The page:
When students say reading doesn’t interest them, Godwin Heights High School English teacher Jessica Molloy steps up to her new book collection. She makes it a mission to find books that capture their attention.
She introduced one book-resistant student to her shelves lined with hundreds of contemporary young adult novels. Soon he was sneak-reading during classes. “Challenge accepted,” Molloy said. “Now I can’t get him to stop reading.”
In Molloy’s classroom, several seniors recently browsed through books, commenting about those they’ve read and loved, and grabbing new ones to bring home and start reading. They recently finished Molloy’s “Contemporary Young Adult Novels” course, during which they were introduced to books that parallel their own lives in many ways.
They are still debating their opinions on novels that have stuck in their heads. Looking for Alaska, by John Green, Feed by M.T. Anderson, Hate List, by Jennifer Brown… just mention the titles and you get strong reactions.
The semester-long class, which Molloy hopes to offer again next school year, left students thinking about books in new ways.
“It was like a big book club. I got to read genres I like and talk about them with other people. It was really interesting because some people got stuff from the book I never would have,” said senior Ashley Soto. “Once they’ve had this class, students won’t say reading’s boring anymore.”
“I like how the books connected with today, with us, so we can relate with the books,” added senior Tenin Jabathere.
Molloy said her passion for literacy in young adults was reignited during a Grand Valley State University graduate class She wanted to offer students the chance to study books they love and can relate to. She also wanted to show herself as a reader to students, and great way to do that was to connect over books they would enjoy.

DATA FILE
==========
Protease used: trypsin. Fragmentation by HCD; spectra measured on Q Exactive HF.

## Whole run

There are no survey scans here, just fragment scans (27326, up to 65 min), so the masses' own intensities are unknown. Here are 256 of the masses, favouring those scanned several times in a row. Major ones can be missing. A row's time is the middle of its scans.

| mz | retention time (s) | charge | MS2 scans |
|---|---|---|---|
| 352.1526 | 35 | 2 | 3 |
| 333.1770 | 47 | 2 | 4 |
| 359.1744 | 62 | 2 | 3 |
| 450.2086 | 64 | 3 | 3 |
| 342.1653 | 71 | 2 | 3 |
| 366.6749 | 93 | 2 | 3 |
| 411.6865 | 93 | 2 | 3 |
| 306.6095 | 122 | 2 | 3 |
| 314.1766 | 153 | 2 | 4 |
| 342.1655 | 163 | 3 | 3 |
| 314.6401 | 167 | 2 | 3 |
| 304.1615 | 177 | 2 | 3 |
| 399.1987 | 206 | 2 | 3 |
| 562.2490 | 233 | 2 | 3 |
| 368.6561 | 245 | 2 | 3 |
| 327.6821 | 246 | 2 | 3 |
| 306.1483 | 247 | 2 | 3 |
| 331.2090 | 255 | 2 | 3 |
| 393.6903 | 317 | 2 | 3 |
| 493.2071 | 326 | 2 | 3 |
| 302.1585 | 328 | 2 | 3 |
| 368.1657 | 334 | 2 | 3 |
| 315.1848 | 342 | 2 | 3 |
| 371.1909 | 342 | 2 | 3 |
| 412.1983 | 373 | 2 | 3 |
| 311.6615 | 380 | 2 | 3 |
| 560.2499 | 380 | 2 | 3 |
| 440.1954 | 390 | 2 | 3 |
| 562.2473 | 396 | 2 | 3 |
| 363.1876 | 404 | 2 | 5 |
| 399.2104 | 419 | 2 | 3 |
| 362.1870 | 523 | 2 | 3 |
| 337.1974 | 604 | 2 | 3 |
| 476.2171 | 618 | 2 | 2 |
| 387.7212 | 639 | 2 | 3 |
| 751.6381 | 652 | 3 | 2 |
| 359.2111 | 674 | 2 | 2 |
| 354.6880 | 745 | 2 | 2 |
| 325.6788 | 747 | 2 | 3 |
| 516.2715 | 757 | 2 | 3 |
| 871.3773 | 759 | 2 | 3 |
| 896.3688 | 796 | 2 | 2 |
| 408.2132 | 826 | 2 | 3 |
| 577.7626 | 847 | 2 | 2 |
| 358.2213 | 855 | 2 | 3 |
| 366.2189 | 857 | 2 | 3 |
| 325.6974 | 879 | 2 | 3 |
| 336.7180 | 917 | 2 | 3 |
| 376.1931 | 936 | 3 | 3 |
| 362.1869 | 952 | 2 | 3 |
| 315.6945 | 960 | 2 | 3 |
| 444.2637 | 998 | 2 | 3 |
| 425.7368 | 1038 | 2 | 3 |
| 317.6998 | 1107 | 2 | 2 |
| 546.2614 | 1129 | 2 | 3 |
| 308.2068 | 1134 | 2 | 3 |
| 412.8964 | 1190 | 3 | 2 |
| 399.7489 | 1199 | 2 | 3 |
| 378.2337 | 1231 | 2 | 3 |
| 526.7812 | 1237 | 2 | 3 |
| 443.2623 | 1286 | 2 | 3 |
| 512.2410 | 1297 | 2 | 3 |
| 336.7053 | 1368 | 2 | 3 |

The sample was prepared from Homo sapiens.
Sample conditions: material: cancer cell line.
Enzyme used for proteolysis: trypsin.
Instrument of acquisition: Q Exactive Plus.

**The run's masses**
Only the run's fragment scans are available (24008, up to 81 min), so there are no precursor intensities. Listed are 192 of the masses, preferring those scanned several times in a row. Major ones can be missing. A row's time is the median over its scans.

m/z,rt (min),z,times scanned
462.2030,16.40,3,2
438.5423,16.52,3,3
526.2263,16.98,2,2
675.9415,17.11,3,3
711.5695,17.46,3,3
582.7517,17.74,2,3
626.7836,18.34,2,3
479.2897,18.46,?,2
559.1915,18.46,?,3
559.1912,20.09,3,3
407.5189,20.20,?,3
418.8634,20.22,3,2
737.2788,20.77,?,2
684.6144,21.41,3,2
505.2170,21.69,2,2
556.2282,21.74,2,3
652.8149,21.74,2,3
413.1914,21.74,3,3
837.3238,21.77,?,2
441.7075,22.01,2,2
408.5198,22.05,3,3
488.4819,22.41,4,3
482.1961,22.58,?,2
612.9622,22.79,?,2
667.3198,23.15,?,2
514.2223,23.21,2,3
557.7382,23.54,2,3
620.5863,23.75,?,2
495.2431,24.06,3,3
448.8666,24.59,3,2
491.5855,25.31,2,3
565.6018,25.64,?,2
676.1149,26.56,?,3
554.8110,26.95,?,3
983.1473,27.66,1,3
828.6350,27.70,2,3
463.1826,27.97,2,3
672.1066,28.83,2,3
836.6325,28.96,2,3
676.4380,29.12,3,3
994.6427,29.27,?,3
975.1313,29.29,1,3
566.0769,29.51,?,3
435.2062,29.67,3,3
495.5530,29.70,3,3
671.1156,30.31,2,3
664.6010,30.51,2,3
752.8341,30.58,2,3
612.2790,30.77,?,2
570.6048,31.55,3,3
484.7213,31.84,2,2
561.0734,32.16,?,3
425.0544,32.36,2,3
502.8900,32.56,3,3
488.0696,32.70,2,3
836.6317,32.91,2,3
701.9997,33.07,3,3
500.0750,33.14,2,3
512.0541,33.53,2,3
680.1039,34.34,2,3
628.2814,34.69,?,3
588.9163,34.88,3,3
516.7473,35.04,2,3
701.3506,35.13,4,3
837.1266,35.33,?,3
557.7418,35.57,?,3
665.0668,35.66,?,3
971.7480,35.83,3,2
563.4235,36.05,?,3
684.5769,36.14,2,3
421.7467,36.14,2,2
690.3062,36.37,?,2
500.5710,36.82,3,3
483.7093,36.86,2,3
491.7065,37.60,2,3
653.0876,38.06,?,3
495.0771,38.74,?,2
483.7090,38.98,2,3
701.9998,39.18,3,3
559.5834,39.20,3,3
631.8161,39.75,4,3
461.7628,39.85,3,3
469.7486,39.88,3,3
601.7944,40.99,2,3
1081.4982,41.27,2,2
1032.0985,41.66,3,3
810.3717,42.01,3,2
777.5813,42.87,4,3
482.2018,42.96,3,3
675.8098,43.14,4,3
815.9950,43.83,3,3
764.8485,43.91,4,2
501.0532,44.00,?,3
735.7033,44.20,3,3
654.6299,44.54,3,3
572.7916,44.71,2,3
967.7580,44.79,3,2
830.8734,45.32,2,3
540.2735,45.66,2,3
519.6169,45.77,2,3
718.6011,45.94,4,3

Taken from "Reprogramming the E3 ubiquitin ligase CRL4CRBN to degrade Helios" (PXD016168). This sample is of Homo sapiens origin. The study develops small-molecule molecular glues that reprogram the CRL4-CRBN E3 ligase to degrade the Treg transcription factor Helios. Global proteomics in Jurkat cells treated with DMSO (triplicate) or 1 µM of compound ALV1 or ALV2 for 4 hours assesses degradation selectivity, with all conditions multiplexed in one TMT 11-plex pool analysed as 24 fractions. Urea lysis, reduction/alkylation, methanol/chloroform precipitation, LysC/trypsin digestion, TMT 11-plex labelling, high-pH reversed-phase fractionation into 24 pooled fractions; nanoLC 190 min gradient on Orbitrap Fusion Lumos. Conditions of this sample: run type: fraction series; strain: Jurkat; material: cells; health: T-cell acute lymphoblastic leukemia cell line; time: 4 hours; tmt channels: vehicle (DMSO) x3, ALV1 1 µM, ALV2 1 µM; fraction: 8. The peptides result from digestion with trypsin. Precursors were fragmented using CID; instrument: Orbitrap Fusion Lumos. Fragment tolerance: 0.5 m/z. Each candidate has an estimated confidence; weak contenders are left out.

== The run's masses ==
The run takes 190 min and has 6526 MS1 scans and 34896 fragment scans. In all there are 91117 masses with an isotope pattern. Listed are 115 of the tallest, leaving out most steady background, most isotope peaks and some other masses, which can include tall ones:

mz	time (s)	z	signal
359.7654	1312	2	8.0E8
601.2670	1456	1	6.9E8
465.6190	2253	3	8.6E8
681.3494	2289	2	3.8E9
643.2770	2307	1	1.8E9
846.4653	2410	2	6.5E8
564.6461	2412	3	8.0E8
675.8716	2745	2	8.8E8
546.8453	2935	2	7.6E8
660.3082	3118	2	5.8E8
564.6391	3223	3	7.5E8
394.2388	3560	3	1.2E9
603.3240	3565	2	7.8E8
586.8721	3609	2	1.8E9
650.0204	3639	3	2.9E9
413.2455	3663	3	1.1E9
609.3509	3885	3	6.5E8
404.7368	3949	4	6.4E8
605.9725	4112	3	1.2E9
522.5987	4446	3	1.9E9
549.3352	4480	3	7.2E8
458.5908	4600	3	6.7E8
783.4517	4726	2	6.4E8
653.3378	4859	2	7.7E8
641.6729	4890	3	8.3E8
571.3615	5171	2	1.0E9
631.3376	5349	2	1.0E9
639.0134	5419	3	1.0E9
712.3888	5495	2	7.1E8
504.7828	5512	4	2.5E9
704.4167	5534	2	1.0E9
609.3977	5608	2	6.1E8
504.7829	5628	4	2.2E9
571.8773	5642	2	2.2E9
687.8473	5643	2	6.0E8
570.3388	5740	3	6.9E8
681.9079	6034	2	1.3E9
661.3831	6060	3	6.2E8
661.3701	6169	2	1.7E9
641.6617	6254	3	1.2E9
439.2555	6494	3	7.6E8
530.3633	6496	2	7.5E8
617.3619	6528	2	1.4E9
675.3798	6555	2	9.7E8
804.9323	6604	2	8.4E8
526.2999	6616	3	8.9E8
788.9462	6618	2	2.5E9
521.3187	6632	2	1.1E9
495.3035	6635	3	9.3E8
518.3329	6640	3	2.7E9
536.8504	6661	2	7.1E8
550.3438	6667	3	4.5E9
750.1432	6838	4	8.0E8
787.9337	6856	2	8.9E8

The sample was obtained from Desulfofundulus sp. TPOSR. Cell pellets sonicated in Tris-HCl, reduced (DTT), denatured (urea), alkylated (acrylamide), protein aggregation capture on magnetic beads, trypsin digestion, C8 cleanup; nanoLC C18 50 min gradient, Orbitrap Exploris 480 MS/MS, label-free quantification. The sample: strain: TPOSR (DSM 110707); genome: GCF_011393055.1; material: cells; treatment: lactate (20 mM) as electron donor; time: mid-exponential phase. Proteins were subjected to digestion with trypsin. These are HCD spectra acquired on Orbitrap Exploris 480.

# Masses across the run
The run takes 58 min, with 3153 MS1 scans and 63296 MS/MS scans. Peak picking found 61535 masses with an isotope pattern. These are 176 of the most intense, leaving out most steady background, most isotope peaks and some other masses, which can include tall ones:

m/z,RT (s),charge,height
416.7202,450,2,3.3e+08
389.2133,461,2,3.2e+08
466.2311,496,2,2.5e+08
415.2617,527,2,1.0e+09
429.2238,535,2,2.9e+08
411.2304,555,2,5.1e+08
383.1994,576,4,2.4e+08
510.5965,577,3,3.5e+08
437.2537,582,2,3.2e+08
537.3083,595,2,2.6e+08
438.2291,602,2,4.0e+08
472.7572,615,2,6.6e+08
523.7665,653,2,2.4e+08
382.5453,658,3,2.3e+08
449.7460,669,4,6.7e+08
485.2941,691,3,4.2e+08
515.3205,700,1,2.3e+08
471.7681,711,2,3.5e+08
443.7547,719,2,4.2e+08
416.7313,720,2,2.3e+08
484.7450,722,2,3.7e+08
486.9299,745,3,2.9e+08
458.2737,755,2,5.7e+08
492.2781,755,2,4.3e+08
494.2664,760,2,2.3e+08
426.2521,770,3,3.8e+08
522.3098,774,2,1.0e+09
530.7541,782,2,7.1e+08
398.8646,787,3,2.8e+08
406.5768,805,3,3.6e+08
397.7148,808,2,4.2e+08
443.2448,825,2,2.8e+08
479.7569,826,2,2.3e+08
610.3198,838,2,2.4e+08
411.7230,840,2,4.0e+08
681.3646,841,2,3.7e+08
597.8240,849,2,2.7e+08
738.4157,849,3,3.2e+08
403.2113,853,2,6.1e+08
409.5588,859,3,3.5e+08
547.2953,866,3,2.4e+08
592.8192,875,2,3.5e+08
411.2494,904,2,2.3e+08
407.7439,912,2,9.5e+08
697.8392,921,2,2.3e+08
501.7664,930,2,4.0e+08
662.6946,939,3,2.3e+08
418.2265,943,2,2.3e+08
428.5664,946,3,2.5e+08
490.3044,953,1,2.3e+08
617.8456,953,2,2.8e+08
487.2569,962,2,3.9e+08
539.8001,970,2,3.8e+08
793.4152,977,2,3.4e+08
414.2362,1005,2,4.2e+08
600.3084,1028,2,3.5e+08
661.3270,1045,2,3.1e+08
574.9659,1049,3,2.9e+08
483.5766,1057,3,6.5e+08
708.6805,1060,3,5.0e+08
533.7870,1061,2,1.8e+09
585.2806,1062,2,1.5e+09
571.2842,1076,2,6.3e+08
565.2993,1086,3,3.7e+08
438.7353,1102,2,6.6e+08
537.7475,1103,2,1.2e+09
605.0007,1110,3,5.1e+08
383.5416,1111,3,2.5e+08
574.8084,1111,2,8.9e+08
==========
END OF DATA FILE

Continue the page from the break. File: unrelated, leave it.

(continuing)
“I realized that my students were missing out on both choice in reading and content that respected and honored their own life experiences,” she said. “I made it my mission to bring more young adult literature into my classroom.”
Hundreds of Books Donated
Starting the class required building a book collection. Molloy created an Amazon wish list and sent it out on social media to friends and family. Soon, boxes of books were showing up at her doorstep. She now has 650 for her classroom, about 400 which have been donated. She’s always eager to add more.
“You can read about a book online and see its release date and the next day after it’s released we have it in the classroom,” Ashley said. “It’s cool to have books on the top-sellers’ lists here in the class.”
Molloy said because they are reading more, their vocabularies have expanded and they pay closer attention to what is happening in the books. “The literature we read together honors students’ lives and experiences more authentically than classic literature, which helped students to engage.”
The class even prompted students to take action. They made a presentation for administrators on preventing school violence and increasing safety after reading Hate List, a novel about two teenagers who create a list of peers they hate which results in a school-shooting.
Picking up a book is no longer a chore, students said. “Before the class, the last time I picked up a book and wanted to read it was eighth grade,” said senior Hector Zoleta. “It made me want to start reading again and have that love for reading.”